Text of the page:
Everyone meets at Grandview Point around 11:00. We drive Traci's truck over to Lipan Point to use on our exit later in the week. Then it's back to the Grandview trailhead to have lunch and assemble gear. I'm trying to get everyone's picture before we start down, but Adrian and Craig are nowhere to be found.
After downloading the following picture from Adrian's camera, I'm guessing I couldn't locate them because they were probably over checking out the Jeep Tour driver.
We finally all get together, walk over to the trailhead, and start down.
Right away you can see Horseshoe Mesa far below with its distinctive horseshoe appearance.
A few sections of the trail have had some extensive repairs with Juniper logs to more naturally blend in with the surroundings.
It's a very pleasant day and we all glad not to be hiking in rain that was forecast. I've not hiked with Craig before, but he proudly displays his home state Texas flag while hiking.
Pete Berry and Ralph Cameron went to great lengths to "pave" their trail from Horseshoe Mesa to Grandview Point with stones. They needed this hard surface to accommodate their copper mining on the mesa and to provide an all-weather surface for the numerous mule teams carrying ore up to Grandview Point. Despite being unmaintained for over a century, many of the paved sections of the trail are still in excellent shape.
I have been out front of the others for some time. Just as I am approaching the Mesa, Adrian catches up with me. This radiation and keep out sign near the first mine you come to has only been here a few years. The Park Service used to let you go right up to the mine opening. We drop out packs here and wait for the others to arrive.
Adrian says he has never seen the Pete Berry claim marker just down the trail right before you reach the Cook's cabin, so I show him where it is. I explain that it was upright my first few times down here, but my last time or two here the marker was turned over. On my previous hikes, I did not think I could raise it by myself, but with Adrian's help, we restore it to its original position.
Adrian also has not seen the tin can pile near the Cook's cabin, so we check that out. It's surprising that many of the cans are intact with very little damage after this length of time.
The Cook's cabin is the only building structure remaining on the mesa. My first few times here the big steel cooking pot was in perfect condition and hanging in the fireplace. Apparently, someone has removed and damaged it. Click here to see two pictures of original buildings on Horseshoe Mesa taken around 1903. All mining activities on the mesa ceased in 1907 when copper prices fell drastically.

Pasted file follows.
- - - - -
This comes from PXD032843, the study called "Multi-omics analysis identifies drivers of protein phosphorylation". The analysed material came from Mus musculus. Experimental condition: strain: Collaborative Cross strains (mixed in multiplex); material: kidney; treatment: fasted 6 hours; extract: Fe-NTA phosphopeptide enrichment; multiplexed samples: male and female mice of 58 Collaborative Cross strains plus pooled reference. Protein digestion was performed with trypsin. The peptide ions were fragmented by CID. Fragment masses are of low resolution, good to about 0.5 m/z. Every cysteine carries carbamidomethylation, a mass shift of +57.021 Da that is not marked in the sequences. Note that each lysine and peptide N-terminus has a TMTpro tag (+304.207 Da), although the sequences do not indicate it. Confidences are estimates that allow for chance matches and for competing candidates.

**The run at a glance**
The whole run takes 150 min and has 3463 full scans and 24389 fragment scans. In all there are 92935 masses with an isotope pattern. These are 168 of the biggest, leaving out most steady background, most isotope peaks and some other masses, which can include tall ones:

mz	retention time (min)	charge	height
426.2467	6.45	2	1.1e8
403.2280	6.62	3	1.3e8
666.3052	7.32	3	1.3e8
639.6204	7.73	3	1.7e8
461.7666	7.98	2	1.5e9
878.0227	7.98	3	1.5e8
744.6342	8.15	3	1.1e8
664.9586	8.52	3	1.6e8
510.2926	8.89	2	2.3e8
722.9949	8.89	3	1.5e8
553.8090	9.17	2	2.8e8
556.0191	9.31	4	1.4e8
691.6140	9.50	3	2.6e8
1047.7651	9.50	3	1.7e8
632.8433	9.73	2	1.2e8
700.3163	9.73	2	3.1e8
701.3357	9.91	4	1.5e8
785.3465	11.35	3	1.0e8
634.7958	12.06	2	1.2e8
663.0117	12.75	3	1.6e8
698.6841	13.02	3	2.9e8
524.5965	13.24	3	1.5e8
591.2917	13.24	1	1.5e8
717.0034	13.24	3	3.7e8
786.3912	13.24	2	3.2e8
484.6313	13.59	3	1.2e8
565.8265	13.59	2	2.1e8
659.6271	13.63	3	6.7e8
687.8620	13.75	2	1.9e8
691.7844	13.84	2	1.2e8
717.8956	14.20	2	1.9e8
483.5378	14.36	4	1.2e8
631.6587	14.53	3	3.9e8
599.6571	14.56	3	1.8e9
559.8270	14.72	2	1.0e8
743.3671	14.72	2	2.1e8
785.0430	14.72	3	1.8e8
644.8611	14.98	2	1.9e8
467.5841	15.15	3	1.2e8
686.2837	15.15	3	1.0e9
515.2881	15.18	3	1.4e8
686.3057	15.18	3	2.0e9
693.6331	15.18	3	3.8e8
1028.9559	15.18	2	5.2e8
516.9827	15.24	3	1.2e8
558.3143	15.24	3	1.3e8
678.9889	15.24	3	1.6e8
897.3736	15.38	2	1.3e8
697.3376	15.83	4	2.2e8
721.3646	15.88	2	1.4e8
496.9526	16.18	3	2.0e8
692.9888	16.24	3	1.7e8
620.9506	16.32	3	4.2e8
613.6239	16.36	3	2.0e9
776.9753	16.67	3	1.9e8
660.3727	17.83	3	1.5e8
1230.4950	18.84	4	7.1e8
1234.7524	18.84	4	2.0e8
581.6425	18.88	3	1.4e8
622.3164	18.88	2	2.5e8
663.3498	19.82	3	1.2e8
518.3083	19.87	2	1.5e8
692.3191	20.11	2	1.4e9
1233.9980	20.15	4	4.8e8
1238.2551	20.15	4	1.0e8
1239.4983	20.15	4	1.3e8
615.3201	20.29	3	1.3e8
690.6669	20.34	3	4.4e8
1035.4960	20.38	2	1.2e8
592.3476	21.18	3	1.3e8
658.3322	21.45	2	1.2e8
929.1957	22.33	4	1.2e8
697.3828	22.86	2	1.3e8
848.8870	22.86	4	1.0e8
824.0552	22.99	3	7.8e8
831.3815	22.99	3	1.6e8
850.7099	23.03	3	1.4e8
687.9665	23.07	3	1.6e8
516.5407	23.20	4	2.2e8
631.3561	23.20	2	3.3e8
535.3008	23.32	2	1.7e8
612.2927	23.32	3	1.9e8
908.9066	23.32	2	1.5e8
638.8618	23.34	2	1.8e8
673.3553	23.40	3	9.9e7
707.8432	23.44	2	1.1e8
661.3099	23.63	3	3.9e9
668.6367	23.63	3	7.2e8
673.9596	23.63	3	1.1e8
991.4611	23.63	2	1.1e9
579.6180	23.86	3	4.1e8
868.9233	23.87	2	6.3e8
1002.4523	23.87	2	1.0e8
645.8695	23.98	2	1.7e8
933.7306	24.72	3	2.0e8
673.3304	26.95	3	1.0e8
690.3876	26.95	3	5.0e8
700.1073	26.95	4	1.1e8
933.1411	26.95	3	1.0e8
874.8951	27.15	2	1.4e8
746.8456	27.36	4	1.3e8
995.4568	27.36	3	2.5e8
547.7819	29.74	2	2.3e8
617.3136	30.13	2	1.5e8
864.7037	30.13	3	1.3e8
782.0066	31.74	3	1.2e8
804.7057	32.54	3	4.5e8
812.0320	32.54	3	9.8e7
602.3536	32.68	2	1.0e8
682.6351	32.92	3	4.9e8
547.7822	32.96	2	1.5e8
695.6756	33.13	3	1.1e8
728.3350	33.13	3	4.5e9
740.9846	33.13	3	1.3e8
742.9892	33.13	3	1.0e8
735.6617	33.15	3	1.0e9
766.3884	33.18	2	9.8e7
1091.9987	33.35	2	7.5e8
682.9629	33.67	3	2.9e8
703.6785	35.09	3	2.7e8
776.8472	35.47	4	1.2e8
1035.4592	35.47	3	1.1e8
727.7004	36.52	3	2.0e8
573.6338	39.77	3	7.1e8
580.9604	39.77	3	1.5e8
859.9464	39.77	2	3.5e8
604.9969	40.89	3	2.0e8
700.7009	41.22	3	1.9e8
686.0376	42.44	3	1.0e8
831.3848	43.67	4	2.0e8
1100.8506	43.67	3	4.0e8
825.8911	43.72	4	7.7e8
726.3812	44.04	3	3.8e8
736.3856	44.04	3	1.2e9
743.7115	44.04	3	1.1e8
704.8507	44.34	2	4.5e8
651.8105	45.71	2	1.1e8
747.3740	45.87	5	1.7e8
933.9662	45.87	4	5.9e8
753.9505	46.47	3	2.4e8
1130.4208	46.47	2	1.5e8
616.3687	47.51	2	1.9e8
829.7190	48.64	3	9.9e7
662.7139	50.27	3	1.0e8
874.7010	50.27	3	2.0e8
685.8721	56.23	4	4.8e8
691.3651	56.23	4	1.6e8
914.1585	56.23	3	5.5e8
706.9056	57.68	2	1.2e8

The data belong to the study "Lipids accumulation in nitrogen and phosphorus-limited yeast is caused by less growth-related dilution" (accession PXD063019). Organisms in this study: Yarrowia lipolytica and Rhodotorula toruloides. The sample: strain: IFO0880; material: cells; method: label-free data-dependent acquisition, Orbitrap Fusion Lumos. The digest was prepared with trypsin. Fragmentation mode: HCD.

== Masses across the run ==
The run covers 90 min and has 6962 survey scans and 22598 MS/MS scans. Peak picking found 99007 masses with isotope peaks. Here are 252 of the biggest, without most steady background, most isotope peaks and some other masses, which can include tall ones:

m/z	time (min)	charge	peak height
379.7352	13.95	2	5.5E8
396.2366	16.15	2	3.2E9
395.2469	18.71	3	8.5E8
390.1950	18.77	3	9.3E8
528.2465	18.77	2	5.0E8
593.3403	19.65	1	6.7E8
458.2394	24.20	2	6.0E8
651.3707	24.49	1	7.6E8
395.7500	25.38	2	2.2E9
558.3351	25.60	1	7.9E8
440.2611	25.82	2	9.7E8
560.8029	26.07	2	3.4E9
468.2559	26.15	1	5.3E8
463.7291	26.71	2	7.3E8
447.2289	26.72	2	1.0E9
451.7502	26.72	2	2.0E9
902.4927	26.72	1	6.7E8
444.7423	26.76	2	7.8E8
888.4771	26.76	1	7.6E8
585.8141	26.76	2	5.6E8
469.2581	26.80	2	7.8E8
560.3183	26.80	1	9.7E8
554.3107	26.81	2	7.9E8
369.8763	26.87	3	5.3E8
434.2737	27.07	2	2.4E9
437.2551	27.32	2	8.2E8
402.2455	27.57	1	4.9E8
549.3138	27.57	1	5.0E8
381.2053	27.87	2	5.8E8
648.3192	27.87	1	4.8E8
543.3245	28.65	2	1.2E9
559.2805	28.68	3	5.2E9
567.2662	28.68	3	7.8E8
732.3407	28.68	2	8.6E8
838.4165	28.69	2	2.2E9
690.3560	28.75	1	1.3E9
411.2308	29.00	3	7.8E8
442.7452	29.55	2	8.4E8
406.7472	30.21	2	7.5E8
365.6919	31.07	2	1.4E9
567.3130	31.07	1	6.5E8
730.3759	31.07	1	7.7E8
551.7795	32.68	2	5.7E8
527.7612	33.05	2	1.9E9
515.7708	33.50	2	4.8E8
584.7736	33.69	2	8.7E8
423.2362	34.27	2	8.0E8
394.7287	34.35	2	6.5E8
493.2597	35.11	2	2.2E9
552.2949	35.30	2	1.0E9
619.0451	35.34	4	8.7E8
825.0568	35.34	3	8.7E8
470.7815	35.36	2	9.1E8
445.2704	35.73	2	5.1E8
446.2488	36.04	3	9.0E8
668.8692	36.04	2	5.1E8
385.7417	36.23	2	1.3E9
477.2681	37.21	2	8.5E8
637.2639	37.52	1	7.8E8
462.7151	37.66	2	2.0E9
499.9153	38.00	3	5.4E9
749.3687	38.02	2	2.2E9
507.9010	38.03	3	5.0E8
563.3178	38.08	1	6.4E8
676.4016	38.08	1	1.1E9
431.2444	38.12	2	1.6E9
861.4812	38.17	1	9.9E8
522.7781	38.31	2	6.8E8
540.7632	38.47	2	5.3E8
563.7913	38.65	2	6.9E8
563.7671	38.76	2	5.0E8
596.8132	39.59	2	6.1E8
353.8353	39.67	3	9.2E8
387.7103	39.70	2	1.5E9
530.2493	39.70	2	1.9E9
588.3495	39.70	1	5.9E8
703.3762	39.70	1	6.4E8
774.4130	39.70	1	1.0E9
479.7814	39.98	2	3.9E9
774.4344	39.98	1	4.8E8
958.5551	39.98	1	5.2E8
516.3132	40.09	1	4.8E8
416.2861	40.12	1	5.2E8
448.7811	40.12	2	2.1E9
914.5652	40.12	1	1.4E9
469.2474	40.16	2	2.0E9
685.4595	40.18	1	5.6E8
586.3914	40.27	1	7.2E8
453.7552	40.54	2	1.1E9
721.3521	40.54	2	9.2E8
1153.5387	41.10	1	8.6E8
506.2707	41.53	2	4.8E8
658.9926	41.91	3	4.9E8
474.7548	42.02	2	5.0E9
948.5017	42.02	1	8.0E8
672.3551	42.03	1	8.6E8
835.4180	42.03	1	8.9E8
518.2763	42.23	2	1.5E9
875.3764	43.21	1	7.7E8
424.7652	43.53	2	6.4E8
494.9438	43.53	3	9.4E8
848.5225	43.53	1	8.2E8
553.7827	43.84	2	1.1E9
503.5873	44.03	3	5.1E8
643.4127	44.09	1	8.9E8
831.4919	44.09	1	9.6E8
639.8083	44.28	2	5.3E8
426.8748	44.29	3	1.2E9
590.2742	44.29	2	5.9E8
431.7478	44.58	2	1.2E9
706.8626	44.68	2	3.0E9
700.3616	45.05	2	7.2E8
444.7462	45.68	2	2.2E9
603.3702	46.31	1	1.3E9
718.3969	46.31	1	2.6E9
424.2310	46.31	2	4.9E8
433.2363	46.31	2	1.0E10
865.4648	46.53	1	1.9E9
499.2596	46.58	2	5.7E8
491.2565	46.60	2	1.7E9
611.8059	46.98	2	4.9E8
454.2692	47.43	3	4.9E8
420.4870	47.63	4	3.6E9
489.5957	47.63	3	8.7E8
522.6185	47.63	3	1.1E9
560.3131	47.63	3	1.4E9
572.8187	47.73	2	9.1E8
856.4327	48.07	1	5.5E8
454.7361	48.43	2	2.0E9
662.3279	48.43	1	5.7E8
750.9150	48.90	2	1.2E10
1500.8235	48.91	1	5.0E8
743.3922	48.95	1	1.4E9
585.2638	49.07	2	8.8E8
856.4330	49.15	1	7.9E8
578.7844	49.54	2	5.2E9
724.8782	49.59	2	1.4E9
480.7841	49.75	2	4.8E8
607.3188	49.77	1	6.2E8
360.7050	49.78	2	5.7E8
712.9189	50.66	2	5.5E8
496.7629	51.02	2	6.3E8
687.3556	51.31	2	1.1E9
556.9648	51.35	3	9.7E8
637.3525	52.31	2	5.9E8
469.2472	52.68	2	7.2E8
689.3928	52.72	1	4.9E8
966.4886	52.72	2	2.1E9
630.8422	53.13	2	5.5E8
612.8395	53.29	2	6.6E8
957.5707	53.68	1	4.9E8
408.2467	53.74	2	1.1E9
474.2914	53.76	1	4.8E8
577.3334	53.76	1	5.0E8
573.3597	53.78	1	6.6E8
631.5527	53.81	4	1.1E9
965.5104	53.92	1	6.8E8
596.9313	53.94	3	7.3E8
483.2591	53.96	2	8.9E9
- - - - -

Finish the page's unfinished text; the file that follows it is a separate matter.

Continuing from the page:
In a few minutes, the others arrive. Darcy does not feel well, so he sits down to rest while I attempt to show Traci an old mine below the current trail. We wonder around a while and find another claim marker I had not seen before. The Park Service has been putting bars over all the mine entrances. Just behind the bars on this mine is an old ore cart. It used to have a pick and shovel inside it making a very nice historical display, but someone has turned those over.
There are numerous abandoned mining artifacts on the mesa. Adrian found some corrugated steel and an old bed spring nearby.
After a nice break, Darcy, Traci, and I start down the east side of the mesa. The others remain to look at one of the mines. Below is a mule driven cable winding machine that was probably used to haul ore up to the mesa from one of several mines below here.
It is obvious that Darcy is really feeling badly. Traci agrees to remain with him while I proceed on down to our campsite at Hance Creek. In a few minutes, I come to one of the bigger mine shafts. It too has bars over the entrance a ways back. This galvanized water tank was nearly intact years ago on my first trip down this way.
Someone has added a nice touch to the Page Springs sign. There will be plenty of water at Hance Creek, so I continue down the trail.
After reaching the Tonto Trail, it's a lot farther over to the Hance Creek campsites than I remembered. No one else is here, so we have our choice of places to camp. Most people consider the large cottonwood tree to have the best sites because it is right next to the creek. It also is near the croaking frogs, so I pick out a nice secluded spot on top away from the creek and croaking frogs and set up my tent. I filter water for tonight and tomorrow.
It is almost dark and the others are not here yet. I'm getting a little worried, so I pack my headlight and head up the trail. I meet them a few hundred yards up the trail. I carry Darcy's pack back to camp for him. Adrian, Emily, and Darcy set up camp at the cottonwood tree while Traci and Craig set up camp near my spot. It starts to rain before I can cook supper, so I'm just going to eat one of my lunches inside my tent tonight. It actually pours rain all night long, so I am very thankful to be dry inside a tent.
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